Keep Kitchen Utensils Clean While Preparing Holiday Meal
Cross-contamination can occur easily during cooking process, study says
December 25, 2012
TUESDAY, Dec. 25 (HealthDay News) -- As you prepare your Christmas feast for your family, know that a new study finds that kitchen utensils such as knives and graters are potential sources of cross-contamination that can lead to foodborne illnesses.
Previous research has shown that meal preparation is a prime period for food contamination. It's known that the transfer of viruses and bacteria among hands, food and food-contact surfaces occurs easily at this point, but there has been little research on the role of kitchen utensils in this type of cross-contamination.
In this study, researchers examined the transfer of the hepatitis A virus and the norovirus (the leading cause of foodborne illness in the United States) between different fruits and vegetables and different knives or flat steel coarse graters. Tests were conducted with uncontaminated utensils on contaminated produce as well as with contaminated utensils on uncontaminated produce.
The results showed that more than half of the uncontaminated utensils became contaminated when used to prepare contaminated produce. Using a contaminated utensil on uncontaminated produce often led to contamination of the produce.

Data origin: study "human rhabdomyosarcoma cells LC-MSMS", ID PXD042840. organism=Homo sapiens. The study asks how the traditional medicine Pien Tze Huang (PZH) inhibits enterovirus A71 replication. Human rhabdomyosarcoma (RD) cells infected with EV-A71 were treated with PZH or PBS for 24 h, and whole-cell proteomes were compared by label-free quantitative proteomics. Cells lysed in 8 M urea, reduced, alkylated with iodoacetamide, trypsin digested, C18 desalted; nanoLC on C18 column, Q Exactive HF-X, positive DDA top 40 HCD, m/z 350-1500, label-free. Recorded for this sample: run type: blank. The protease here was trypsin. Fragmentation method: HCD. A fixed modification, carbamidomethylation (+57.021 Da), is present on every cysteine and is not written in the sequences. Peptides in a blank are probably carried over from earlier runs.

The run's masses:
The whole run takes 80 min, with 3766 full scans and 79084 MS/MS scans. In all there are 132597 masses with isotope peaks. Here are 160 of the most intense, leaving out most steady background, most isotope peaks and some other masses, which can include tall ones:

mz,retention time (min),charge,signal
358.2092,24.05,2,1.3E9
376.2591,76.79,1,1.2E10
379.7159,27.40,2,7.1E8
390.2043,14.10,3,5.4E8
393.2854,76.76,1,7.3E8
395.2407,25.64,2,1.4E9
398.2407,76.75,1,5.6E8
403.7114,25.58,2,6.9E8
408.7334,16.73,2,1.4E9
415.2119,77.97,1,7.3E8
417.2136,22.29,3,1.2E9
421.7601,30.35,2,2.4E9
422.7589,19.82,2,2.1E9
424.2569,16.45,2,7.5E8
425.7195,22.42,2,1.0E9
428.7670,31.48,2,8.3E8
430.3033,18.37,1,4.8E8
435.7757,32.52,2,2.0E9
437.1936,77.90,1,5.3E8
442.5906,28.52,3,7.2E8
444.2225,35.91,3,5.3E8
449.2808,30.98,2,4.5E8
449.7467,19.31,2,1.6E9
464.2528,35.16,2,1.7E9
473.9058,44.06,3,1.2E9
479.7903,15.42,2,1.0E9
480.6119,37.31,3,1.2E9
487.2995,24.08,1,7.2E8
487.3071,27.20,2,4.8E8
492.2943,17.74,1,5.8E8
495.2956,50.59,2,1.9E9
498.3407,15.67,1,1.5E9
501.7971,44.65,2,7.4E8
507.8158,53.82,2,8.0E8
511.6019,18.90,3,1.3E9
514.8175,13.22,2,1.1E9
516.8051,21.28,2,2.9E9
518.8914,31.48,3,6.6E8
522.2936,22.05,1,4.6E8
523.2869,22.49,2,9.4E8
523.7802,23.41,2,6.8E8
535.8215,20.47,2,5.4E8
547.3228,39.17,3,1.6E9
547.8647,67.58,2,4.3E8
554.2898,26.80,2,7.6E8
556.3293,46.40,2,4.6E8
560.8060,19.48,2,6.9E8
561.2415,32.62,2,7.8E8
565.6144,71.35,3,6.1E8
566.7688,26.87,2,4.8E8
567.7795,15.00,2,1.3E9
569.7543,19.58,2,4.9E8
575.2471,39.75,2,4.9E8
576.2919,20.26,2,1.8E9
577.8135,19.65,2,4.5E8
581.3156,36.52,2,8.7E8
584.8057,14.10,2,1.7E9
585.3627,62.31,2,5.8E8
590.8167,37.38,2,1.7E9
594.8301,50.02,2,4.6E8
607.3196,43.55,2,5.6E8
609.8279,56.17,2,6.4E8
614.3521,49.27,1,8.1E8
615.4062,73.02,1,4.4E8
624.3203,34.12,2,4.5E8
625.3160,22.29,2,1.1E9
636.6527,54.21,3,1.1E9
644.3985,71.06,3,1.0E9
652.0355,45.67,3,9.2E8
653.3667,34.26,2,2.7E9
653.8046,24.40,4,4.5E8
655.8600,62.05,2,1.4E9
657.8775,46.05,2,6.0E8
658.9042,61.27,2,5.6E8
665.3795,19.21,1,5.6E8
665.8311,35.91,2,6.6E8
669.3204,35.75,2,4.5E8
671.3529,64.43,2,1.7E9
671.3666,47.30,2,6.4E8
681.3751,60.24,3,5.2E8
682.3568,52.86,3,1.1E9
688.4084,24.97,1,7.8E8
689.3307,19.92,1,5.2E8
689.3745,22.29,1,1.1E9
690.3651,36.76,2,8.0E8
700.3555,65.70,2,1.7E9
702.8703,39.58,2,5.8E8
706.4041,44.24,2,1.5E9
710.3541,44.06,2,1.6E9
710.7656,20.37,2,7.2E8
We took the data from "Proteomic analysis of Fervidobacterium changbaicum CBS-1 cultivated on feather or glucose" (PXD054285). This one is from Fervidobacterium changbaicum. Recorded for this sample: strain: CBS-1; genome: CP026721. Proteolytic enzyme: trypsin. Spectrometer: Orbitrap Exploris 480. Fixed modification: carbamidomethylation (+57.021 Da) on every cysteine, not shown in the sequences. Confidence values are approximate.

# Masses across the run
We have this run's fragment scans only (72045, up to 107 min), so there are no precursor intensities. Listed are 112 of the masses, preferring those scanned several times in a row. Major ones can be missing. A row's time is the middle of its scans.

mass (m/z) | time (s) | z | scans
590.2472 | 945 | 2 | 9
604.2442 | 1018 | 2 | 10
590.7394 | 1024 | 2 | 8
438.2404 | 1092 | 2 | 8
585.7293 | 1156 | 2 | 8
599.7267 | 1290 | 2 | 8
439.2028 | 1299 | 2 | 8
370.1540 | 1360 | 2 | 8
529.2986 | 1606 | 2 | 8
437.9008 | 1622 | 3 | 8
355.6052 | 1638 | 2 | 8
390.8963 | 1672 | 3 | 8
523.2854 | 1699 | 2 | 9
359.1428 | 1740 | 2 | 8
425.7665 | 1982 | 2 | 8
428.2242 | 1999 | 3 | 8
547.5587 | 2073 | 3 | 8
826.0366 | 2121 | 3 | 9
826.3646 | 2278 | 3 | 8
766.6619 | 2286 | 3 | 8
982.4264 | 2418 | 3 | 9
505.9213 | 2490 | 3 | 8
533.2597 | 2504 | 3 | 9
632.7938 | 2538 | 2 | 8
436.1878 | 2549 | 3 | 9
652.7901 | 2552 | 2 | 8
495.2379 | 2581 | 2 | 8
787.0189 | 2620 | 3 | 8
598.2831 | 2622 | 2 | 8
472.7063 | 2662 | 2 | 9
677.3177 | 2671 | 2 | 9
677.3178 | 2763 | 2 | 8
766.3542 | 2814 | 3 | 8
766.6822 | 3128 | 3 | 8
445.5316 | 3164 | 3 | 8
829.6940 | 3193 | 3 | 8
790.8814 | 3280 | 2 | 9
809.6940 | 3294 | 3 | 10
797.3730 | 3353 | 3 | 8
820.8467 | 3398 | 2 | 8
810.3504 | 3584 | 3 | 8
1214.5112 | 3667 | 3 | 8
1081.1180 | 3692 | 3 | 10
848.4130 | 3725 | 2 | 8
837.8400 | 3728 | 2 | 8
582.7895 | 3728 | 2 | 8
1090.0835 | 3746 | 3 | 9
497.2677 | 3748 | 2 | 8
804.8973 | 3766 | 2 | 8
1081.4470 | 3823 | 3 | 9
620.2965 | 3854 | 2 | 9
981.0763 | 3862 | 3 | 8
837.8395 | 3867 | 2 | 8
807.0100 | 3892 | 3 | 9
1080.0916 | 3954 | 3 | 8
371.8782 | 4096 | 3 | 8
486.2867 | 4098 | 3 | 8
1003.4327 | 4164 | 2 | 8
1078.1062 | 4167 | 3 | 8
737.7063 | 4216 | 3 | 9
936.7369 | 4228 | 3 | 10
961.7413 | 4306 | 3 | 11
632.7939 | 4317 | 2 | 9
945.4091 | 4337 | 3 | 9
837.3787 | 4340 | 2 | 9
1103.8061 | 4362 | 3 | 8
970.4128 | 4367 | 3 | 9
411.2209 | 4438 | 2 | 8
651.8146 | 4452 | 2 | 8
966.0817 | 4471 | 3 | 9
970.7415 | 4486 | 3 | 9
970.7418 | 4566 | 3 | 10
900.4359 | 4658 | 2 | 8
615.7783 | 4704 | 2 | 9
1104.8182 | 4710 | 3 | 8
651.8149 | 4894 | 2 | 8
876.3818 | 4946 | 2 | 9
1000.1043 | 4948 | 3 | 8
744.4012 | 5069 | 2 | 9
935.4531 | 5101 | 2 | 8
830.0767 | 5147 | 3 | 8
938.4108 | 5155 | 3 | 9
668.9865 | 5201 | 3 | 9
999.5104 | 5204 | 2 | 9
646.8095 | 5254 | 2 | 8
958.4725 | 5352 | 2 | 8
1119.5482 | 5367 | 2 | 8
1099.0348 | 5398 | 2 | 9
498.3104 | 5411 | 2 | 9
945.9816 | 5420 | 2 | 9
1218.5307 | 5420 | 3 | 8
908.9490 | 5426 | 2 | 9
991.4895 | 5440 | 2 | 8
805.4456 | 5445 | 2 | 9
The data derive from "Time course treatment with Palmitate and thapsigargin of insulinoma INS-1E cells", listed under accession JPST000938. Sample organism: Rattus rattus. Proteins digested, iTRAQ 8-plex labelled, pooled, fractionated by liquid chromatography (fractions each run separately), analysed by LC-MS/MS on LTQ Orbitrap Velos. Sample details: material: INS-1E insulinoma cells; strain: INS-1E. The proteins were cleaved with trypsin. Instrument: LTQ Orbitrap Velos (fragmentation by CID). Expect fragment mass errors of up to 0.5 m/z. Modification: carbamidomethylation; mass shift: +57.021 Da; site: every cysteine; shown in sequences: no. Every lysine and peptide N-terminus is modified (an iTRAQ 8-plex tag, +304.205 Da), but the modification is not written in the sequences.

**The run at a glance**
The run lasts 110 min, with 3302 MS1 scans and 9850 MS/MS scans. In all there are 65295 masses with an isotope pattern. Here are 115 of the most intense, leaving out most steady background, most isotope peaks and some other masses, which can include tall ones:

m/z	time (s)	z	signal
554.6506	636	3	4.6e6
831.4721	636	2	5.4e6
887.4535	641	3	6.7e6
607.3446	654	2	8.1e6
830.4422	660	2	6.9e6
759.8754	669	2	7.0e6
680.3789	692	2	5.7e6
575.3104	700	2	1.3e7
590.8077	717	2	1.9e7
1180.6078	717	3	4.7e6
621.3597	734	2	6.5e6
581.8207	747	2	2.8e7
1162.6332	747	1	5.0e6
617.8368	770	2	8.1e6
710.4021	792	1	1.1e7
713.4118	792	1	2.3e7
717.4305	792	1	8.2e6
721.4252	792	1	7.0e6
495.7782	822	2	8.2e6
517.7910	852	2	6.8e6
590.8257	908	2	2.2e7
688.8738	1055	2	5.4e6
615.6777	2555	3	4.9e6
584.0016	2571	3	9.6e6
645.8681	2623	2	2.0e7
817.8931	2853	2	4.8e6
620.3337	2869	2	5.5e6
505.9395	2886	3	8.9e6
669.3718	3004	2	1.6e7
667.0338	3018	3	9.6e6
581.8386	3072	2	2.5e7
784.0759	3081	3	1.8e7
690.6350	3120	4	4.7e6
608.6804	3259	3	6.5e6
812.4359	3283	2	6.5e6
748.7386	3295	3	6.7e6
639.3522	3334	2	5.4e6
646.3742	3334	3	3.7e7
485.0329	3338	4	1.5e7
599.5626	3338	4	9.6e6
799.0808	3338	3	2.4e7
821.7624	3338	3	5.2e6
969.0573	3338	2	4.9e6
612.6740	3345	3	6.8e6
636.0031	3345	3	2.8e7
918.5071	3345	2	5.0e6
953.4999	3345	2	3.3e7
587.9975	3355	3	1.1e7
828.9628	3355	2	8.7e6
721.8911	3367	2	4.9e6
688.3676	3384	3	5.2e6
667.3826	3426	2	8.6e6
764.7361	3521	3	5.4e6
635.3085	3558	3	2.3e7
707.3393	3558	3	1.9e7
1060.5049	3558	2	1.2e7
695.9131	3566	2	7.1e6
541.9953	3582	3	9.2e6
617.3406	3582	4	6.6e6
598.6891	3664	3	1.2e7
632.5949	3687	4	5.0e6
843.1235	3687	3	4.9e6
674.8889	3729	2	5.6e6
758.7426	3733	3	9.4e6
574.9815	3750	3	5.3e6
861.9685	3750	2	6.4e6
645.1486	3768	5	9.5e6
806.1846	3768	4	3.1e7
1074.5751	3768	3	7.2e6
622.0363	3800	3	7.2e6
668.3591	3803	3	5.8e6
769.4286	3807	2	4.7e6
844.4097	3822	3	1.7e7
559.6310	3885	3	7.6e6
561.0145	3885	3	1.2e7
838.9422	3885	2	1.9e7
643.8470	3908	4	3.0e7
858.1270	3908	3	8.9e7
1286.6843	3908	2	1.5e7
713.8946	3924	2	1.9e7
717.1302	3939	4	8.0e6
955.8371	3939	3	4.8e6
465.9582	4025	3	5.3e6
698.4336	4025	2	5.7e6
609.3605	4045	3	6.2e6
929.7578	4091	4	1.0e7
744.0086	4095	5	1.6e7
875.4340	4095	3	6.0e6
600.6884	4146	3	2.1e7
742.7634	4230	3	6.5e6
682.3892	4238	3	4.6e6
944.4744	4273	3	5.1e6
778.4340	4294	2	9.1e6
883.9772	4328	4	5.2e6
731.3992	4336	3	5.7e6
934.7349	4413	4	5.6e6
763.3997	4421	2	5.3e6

After an uncontaminated utensil was used on contaminated produce, the utensil could cross-contaminate up to seven more pieces of produce, said the study, published in the December issue of Food and Environmental Virology.
The findings show how easy it is for germs to transfer between produce and utensils, according to study author Qing Wang and her colleagues from the Center for Food Safety at the University of Georgia.
"Great emphasis on utensils as virus vehicles should be placed, and it is important to provide knowledge and training for food workers and consumers to limit virus spread," the researchers concluded in a journal news release.
The U.S. Department of Agriculture's Food Safety and Inspection Service offers tips for safe food handling.
-- Robert Preidt
SOURCE: Food and Environmental Virology, news release, December 2012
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